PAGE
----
How I failed to Photograph Mill Creek Falls

I have photographed many of the waterfalls within an hour’s car drive of Cookeville.  One, that I shot six years ago, Mill Creek Falls, has been on my list to re-do.  This is the story of my attempt to photograph it.

Mill Creek Falls is accessed by walking downstream of Waterloo Falls along the Spring Creek Wild and Scenic River.  This region of Spring Creek has more drops than your favorite dubstep song, which may explain both why this section of stream is so popular with kayakers, as well as kayaker’s obsession with dubstep.  Unfortunately, my soundtrack for the day sounded more like the Benny Hill theme song.

Unable to recruit anyone to make the trek with me, I set out alone, grabbing a few extra plastic bags for the trash I was assured to find along the way.  My standard gear set for a photo hike includes:

  • Camera - I shoot a Canon T2i, and a Pentax Optio WG-1 (currently in the shop)
  • Tripod
  • Tiffen ND and polarizer filters
  • Nalgene bottle of water
Given that this was going to be a creek walk I donned my Chacos and put on a pair of quick-dry Patagonia shorts.  I could also count on taking a few spills, so I also packed my Pelican cases - one for camera gear, another for my cell phone.

Landscape photography is part luck, part skill, and part location.  You can do something about your skill and location, but luck is having good weather, lighting, and timing.   As luck would have it, today was a beautiful day, and sunset (my favorite time to photograph) was looming.

My goal being Mill Creek Falls, I bypassed the several small waterfalls, interesting rocks and plants along the way.  Those can be photographed on the way back.  After about 35 minutes of creek-walking, scrambling, and busting-my-butt-in-the-creek, I could see my destination.  Large, looming on the left, Mill Creek spills over a ledge higher than its upstream companion, Waterloo.  But between us, there was a long, deep pool.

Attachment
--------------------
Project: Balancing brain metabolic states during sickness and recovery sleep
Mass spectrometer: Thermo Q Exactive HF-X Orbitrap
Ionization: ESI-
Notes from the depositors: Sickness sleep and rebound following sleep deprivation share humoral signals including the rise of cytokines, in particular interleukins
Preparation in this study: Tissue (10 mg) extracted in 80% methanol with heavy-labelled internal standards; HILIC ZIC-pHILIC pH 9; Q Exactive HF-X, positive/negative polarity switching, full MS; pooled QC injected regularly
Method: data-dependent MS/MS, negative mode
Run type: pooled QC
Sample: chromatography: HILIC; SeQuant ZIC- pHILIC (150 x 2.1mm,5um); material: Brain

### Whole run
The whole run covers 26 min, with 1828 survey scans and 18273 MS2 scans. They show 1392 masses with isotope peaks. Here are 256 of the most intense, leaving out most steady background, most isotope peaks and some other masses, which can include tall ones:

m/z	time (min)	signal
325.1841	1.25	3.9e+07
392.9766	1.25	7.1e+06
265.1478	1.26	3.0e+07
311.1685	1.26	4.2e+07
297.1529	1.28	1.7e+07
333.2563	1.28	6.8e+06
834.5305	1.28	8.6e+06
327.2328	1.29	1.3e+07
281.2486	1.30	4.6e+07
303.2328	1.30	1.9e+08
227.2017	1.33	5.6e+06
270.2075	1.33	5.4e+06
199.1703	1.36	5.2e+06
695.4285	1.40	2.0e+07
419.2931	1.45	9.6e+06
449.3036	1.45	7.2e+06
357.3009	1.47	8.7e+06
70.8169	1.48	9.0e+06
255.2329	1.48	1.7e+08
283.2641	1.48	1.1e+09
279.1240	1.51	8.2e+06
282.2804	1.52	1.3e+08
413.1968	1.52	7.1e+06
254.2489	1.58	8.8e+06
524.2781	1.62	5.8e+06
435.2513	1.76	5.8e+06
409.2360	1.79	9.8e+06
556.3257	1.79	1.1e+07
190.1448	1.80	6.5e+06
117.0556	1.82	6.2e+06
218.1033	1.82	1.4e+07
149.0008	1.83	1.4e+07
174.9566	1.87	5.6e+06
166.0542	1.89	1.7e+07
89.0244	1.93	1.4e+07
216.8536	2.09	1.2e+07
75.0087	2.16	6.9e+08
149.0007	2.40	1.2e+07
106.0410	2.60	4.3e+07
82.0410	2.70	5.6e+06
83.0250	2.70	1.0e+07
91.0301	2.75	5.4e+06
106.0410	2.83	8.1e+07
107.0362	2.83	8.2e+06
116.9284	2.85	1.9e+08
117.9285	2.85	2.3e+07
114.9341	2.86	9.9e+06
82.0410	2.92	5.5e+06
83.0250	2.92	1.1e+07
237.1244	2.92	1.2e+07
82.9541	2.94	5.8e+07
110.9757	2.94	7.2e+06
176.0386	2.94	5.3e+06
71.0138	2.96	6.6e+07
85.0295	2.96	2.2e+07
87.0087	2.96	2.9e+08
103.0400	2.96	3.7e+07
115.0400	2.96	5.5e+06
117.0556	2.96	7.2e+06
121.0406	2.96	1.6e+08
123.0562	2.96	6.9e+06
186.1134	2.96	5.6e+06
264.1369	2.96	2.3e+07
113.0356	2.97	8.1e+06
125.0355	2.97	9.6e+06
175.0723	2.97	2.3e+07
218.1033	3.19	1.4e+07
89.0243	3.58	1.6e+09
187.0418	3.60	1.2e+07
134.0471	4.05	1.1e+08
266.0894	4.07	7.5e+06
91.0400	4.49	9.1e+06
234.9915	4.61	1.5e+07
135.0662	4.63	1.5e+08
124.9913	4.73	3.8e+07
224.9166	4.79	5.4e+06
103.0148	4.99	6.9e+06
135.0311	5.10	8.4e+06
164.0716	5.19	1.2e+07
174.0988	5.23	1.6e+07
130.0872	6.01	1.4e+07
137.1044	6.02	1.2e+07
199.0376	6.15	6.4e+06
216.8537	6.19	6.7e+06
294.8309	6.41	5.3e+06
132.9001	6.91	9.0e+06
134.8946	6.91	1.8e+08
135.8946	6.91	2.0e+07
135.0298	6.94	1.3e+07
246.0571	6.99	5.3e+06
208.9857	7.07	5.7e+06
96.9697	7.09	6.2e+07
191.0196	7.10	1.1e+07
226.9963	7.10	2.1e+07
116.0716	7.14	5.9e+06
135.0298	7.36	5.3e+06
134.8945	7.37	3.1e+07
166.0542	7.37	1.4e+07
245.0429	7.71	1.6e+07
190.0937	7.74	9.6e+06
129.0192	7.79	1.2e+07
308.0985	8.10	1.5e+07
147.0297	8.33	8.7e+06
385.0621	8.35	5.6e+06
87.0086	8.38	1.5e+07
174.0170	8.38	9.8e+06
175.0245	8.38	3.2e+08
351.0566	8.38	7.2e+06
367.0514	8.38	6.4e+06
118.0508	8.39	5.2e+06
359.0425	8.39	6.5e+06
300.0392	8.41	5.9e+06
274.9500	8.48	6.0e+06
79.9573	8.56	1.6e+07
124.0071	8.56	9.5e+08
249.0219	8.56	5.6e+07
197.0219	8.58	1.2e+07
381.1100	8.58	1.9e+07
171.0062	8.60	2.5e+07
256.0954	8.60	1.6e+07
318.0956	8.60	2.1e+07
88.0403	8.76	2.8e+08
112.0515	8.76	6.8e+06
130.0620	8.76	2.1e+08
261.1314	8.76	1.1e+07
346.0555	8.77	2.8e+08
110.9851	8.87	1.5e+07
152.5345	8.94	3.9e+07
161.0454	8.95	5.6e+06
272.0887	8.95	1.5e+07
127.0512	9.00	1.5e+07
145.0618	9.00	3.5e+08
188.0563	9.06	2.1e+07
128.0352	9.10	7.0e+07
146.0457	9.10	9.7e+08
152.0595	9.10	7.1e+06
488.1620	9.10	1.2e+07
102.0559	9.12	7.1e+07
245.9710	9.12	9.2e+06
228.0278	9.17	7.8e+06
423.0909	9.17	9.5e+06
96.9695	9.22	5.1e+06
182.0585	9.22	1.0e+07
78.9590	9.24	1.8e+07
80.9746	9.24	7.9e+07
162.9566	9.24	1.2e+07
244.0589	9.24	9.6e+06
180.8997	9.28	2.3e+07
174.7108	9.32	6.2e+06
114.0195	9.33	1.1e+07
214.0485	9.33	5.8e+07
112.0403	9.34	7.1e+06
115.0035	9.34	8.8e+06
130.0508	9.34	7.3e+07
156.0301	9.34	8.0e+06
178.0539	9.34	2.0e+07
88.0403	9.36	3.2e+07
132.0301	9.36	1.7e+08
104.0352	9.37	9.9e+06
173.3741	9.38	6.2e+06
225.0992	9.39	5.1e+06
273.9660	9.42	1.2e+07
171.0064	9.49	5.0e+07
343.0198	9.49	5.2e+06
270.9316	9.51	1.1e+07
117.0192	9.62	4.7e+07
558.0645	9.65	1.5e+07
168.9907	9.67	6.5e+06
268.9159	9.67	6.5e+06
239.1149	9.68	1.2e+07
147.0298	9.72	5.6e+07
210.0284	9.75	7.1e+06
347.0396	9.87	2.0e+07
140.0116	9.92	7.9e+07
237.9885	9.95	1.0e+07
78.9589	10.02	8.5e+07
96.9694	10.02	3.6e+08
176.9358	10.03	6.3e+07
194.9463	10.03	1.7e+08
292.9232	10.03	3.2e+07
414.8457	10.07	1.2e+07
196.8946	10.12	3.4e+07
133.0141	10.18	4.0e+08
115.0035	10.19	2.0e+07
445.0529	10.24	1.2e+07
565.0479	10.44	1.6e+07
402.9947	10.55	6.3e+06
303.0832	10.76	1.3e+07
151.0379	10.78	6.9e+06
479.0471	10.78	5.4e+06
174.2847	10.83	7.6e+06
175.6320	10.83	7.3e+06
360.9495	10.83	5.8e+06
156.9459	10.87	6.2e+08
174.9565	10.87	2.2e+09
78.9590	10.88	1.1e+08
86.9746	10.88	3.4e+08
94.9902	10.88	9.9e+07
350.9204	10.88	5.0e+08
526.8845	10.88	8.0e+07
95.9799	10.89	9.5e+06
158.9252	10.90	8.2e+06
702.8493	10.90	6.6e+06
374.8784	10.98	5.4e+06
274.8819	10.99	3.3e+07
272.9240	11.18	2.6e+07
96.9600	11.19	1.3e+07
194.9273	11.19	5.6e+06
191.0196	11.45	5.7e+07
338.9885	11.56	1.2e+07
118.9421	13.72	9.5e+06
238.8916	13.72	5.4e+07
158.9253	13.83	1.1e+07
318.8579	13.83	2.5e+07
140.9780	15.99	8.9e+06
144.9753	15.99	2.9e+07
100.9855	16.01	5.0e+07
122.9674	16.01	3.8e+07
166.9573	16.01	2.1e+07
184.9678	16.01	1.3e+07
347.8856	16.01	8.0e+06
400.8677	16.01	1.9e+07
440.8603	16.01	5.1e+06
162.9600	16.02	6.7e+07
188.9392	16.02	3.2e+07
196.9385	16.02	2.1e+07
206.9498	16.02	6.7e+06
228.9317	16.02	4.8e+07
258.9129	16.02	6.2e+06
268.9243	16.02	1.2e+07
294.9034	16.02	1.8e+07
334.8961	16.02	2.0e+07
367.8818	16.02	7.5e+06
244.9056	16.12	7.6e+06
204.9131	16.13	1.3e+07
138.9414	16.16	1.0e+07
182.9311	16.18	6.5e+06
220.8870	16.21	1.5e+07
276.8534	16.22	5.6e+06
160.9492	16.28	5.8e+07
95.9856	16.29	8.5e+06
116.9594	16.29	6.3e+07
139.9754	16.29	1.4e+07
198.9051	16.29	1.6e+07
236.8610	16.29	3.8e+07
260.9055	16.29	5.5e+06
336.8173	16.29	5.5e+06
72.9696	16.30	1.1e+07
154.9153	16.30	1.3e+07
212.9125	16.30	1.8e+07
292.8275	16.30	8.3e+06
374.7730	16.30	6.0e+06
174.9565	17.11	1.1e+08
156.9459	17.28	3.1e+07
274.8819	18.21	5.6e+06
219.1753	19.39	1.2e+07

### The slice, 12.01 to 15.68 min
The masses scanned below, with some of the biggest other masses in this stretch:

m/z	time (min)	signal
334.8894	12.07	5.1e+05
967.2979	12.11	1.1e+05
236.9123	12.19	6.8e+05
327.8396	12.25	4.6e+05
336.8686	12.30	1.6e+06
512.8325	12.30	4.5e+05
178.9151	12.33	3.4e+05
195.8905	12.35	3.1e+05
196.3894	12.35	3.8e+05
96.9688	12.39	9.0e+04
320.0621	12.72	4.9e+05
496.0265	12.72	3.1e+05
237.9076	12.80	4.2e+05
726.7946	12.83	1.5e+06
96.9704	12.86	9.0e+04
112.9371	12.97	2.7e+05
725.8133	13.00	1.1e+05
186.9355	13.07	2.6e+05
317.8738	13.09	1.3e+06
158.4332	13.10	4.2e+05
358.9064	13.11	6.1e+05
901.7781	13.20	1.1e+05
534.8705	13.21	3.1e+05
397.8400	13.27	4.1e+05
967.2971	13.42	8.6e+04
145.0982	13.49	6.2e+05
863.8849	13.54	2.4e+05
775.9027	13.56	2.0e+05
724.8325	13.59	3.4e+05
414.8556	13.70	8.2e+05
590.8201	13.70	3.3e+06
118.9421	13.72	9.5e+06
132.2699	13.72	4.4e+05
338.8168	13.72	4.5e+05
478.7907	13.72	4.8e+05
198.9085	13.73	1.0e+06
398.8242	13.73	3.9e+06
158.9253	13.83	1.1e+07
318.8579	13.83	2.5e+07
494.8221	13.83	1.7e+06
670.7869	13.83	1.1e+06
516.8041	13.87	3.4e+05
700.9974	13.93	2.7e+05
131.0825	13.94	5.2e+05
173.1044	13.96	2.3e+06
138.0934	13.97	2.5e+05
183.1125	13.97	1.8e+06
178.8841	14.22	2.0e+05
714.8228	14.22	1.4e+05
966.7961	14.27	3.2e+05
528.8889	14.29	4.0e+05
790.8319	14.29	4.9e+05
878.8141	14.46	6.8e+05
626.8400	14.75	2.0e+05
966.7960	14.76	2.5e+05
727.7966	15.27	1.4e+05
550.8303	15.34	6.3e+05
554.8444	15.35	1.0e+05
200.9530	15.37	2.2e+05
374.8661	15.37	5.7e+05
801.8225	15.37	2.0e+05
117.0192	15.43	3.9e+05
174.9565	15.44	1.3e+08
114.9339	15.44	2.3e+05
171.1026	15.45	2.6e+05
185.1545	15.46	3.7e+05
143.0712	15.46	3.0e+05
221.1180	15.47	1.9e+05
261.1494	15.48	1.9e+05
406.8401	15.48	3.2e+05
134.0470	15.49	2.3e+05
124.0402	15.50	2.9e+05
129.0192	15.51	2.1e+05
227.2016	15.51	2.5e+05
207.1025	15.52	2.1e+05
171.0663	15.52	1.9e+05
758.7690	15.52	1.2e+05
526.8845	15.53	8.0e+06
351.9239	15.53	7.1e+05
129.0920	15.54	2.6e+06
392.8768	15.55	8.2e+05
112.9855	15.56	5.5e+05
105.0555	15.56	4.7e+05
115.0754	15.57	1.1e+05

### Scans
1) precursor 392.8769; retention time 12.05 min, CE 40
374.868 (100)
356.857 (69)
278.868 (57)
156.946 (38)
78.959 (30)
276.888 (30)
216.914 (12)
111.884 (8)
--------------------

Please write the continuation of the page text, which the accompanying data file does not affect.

Not being excited about swimming with my gear, I searched for, and found an alternate route.  After a sketchy climb through dead fall from the recent tornado, I hit an overgrown path.  I could see about 30 feet forward.  It was knee-high with stinging nettle, and I was wearing sandals and shorts.  Turn back?  I think not!  Cue the soundtrack.

Mentally chanting my mantra, “anything for the shot,” I pushed my way forward through stinging insanity.  I reached the end what I had previously seen and was confronted with another 50 feet of stinging nettle.  I was only vaguely aware that I was drooling at this point, but fortunately, my animal brain was still working.  It made the decision for me that it was time to head back and scrub my legs with broken glass and freezing water.  Having neither available, I opted to utilize the nearby spring and spent about 10 minutes scrubbing my legs with my fingernails in the cold water.  Note to would-be-adventurers, alcohol swaps work amazingly well at neutralizing stinging nettle poison.

Waterloo Falls at sunset, Spring Creek, Overton Co, TNPassiflora incarnata, Spring Creek, Overton Co, TNUnnamed falls 1, Spring Creek, Overton Co, TNVerbascum thapsus detail, Spring Creek, Overton Co, TNAlbizia julibrissin, Spring Creek, Overton Co, TNUnnamed falls 2, Spring Creek, Overton Co, TNSpring Creek 1, Overton Co, TNUnnamed falls 3, Spring Creek, Overton Co, TNSpring Creek 2, Overton Co, TNJusticia americana, Spring Creek, Overton Co, TN